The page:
"You just go on your nerve. If someone’s chasing you down the street with a knife you just run, you don’t turn around and shout, “Give it up! I was a track star for Mineola Prep.” That’s for the writing poems part." -Frank O’Hara, Personism: A Manifesto // It’s for the cooking part, too.
The two ultimate comfort soups from both my worlds have come together to hug the heck out of me.
Developing this recipe was nothing short of WOW. “Wow” was the only sound I heard on the holiday table during Rosh Hashanah when sazón-seasoned matzo balls were ladled into piping hot bowls of sancocho, a hearty soup (sometimes stew) of meat and veggies from the Caribbean. Following my mom’s recipe but needing to cut down on some of the root vegetables to make space for the matzo balls, I’d say this is close enough to hers, which always has had a combination of oxtails and chicken. You can always play around with the proteins and veggies, but if mom doesn’t see yucca, pumpkin, sweet plantain and corn – then Imma get an earful. She has also added, when available, chayote and white yautia roots.
Feel free to use your favorite matzo ball recipe (and hey, add in some sazón and cilantro while you’re at it).
1.5-2lboxtails (or beef, short ribs) seasoned with salt
1/2of a whole chickenbone-in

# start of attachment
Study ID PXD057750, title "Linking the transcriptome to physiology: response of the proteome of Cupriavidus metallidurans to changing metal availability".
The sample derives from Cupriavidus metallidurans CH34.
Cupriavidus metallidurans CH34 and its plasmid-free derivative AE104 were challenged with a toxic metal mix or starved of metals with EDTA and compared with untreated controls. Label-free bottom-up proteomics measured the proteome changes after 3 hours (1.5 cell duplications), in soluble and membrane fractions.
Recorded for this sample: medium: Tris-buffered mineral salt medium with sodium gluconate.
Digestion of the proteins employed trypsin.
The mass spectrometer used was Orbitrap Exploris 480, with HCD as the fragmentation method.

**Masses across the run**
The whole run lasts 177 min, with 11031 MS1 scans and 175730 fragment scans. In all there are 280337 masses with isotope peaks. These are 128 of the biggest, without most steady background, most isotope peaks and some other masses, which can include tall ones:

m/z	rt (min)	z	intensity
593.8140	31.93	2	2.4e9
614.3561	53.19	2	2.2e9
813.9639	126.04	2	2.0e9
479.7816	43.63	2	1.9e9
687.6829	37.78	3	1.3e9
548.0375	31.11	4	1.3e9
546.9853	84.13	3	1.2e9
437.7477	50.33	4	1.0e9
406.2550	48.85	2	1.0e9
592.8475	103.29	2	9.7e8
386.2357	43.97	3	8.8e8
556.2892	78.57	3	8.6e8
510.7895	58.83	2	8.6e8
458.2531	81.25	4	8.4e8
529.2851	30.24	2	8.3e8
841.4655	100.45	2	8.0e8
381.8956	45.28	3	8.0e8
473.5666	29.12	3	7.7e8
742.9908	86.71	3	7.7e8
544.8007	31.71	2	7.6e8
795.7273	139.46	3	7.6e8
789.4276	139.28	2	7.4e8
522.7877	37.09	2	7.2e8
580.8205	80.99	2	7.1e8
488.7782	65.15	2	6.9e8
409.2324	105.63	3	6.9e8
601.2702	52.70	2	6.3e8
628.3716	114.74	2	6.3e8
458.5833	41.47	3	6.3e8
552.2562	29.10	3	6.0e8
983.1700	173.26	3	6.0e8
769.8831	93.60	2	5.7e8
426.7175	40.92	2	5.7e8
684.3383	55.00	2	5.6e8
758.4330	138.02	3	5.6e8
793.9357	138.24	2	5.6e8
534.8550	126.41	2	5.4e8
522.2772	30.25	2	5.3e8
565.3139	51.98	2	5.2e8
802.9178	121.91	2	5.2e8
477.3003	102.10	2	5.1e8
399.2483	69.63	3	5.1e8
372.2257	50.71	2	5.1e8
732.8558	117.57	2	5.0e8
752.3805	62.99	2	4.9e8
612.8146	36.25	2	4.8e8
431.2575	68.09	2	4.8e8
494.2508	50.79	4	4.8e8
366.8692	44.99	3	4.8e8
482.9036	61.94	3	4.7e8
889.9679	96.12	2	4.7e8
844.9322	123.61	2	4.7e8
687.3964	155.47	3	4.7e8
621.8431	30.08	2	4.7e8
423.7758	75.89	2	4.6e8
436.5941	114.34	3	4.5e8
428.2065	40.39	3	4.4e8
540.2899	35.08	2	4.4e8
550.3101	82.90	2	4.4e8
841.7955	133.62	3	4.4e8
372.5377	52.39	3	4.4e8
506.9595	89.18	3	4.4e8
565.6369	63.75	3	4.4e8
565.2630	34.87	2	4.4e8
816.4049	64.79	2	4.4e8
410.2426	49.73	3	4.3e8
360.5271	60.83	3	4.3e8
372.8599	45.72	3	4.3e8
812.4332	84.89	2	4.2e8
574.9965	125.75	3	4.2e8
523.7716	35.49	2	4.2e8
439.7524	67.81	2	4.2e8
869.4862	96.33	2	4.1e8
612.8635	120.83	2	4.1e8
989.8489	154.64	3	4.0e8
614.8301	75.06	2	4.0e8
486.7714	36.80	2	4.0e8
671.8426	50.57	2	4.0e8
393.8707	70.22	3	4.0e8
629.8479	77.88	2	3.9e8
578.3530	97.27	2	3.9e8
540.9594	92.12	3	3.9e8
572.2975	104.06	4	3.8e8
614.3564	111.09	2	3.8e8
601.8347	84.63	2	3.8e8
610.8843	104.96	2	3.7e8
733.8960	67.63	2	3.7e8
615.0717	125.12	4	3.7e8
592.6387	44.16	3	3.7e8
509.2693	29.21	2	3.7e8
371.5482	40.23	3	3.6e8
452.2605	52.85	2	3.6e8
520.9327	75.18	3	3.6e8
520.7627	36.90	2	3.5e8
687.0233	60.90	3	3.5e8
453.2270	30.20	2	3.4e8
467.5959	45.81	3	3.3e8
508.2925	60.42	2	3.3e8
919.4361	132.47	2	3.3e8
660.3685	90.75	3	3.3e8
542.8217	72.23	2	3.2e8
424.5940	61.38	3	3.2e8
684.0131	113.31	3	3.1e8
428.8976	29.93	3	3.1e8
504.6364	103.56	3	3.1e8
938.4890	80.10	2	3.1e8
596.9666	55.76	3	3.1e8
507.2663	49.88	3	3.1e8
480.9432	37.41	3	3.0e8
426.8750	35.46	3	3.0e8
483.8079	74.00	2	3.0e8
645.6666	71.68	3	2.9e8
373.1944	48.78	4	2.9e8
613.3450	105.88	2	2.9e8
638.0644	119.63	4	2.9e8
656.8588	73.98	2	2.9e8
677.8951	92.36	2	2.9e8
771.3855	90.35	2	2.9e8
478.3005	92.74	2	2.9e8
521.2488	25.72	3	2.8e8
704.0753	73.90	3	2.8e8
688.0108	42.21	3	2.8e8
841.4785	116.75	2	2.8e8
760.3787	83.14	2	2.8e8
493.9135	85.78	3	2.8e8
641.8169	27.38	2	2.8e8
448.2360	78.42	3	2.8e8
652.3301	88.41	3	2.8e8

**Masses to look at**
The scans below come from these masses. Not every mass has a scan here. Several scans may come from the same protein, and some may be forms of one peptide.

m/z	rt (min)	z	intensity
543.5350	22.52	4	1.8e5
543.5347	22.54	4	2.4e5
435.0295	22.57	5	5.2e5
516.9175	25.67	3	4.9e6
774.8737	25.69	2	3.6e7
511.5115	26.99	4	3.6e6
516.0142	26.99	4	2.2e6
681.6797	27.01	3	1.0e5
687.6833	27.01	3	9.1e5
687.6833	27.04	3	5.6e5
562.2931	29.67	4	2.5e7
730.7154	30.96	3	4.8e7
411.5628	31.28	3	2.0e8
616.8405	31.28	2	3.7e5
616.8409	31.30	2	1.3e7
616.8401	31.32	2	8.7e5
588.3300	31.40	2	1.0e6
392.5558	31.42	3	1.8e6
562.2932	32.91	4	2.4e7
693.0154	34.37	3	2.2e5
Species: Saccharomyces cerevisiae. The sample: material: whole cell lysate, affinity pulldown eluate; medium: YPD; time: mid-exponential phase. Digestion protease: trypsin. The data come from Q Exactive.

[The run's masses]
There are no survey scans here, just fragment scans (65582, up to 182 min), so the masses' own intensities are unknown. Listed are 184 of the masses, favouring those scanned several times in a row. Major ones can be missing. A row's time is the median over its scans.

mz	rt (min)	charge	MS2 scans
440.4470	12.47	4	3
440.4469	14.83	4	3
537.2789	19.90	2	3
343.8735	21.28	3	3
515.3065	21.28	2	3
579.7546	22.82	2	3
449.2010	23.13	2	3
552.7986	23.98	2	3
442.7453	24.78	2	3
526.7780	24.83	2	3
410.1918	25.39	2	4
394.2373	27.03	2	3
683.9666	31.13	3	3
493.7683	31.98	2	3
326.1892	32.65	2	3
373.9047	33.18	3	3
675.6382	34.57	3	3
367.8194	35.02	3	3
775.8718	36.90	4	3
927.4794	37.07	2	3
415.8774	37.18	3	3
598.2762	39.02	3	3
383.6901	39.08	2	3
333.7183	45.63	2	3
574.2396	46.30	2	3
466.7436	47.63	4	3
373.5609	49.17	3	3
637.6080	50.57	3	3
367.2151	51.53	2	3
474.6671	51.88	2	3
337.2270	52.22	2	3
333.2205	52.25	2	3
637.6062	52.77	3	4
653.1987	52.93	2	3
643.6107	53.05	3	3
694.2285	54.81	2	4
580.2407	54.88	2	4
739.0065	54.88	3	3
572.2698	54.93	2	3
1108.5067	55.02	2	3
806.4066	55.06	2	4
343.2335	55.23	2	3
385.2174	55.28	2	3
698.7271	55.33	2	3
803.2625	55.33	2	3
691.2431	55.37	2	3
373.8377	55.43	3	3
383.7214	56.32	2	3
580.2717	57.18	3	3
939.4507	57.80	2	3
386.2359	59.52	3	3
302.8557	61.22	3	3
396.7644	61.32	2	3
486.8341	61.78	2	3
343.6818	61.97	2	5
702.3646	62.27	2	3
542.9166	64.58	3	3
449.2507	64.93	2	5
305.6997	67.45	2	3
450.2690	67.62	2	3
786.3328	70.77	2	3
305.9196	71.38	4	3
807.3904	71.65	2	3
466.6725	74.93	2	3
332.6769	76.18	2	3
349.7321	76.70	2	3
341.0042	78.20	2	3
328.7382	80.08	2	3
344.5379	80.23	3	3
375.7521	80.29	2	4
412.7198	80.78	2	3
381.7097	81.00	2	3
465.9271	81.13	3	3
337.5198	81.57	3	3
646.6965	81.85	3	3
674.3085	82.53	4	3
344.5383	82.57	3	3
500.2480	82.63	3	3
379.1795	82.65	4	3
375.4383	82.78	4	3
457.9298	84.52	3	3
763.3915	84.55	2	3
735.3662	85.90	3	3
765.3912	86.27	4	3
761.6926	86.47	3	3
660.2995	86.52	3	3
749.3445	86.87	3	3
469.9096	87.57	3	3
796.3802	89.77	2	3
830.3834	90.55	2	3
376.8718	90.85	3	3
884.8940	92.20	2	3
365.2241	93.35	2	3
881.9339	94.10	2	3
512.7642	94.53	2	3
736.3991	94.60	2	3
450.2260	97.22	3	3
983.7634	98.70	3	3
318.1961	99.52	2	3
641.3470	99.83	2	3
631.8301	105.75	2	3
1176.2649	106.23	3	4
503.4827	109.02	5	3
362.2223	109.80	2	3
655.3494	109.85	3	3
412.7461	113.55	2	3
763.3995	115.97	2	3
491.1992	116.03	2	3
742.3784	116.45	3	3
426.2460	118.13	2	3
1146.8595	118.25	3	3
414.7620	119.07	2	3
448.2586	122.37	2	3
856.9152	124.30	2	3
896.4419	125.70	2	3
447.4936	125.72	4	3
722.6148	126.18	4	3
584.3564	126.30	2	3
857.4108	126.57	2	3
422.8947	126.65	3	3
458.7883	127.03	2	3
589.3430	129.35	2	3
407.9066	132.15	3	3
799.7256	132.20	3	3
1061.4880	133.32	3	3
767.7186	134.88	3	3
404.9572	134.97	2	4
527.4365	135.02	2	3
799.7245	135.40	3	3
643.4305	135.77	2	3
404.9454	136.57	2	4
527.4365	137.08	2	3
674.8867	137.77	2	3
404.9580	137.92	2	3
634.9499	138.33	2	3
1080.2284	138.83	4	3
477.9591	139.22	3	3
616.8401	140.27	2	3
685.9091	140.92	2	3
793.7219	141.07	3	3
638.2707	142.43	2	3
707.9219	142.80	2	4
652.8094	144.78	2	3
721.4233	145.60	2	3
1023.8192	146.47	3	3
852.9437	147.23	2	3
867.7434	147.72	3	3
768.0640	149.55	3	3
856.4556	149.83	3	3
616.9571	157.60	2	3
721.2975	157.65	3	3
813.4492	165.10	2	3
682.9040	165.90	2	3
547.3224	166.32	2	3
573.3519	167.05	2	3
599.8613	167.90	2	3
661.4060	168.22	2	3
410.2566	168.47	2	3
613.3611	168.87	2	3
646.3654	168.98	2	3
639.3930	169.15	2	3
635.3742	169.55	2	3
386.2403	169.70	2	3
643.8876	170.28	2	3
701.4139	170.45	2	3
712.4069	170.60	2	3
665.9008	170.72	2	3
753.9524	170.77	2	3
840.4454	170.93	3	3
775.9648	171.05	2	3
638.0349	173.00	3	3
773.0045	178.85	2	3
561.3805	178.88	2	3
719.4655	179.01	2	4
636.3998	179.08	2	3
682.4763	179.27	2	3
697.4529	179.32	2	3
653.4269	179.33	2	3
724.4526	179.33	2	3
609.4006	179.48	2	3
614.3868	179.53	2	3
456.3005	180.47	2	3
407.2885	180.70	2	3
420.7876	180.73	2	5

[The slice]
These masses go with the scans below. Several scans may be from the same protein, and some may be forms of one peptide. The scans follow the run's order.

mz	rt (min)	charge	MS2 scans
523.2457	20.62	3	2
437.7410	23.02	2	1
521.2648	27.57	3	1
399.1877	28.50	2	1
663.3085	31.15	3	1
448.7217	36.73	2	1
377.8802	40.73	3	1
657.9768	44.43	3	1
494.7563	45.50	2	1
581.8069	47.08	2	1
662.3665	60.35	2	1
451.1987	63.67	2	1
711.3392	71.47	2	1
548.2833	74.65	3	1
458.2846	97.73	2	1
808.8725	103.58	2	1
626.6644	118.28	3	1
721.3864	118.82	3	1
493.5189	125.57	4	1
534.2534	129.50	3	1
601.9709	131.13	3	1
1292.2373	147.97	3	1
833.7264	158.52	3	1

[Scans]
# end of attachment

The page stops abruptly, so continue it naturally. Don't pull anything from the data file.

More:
1head of garlicthe top cut off to reveal cloves
1/2of a small Spanish onion
2sprigs of thymeoptional
1large bay leaf
12cupwater or beef broth
1cupsquash or pumpkincut into chunks
1ear of corncut into 2-inch pieces
1large yuccacut into chunks
1semi-sweet plantainsliced into 1-inch pieces
1large potato or yamcut into chunks
for the matzo balls (makes about 12 medium)
1 cup matzo meal
3tbspschmaltz or from oxtail
1 cuphot broth (from soup)
2tspnsazónOrganic, not Goya
salt and pepperto taste
for the sancocho
Brown the oxtails for a few minutes on both sides. Add in the celery, onion, garlic, bay leaf, sofrito if using. Continue to fry for about a minute then add in chicken, and water/broth. Bring to a light simmer, not to a boil.
Skim often, then reserve 3 TBSP of the chicken and oxtail's oil that sits on top of the broth. Use this for the matzo meal if you do not have chicken schmaltz.
After about an hour and half, discard the onion, celery, garlic, thyme and bay leaf. Set the chicken aside. When cool enough to handle, shred for serving.
Add in the yucca and carrots and cook for 30 minutes before adding in the rest of the vegetables. Simmer for about 15 minutes more.
for the matzo balls
In a medium bowl, add the matzo meal, schmaltz, hot broth, and seasonings. Mix them together and allow it to cool down slightly before stirring in the eggs and cilantro. Once thoroughly combined, allow it to sit for 30 minutes.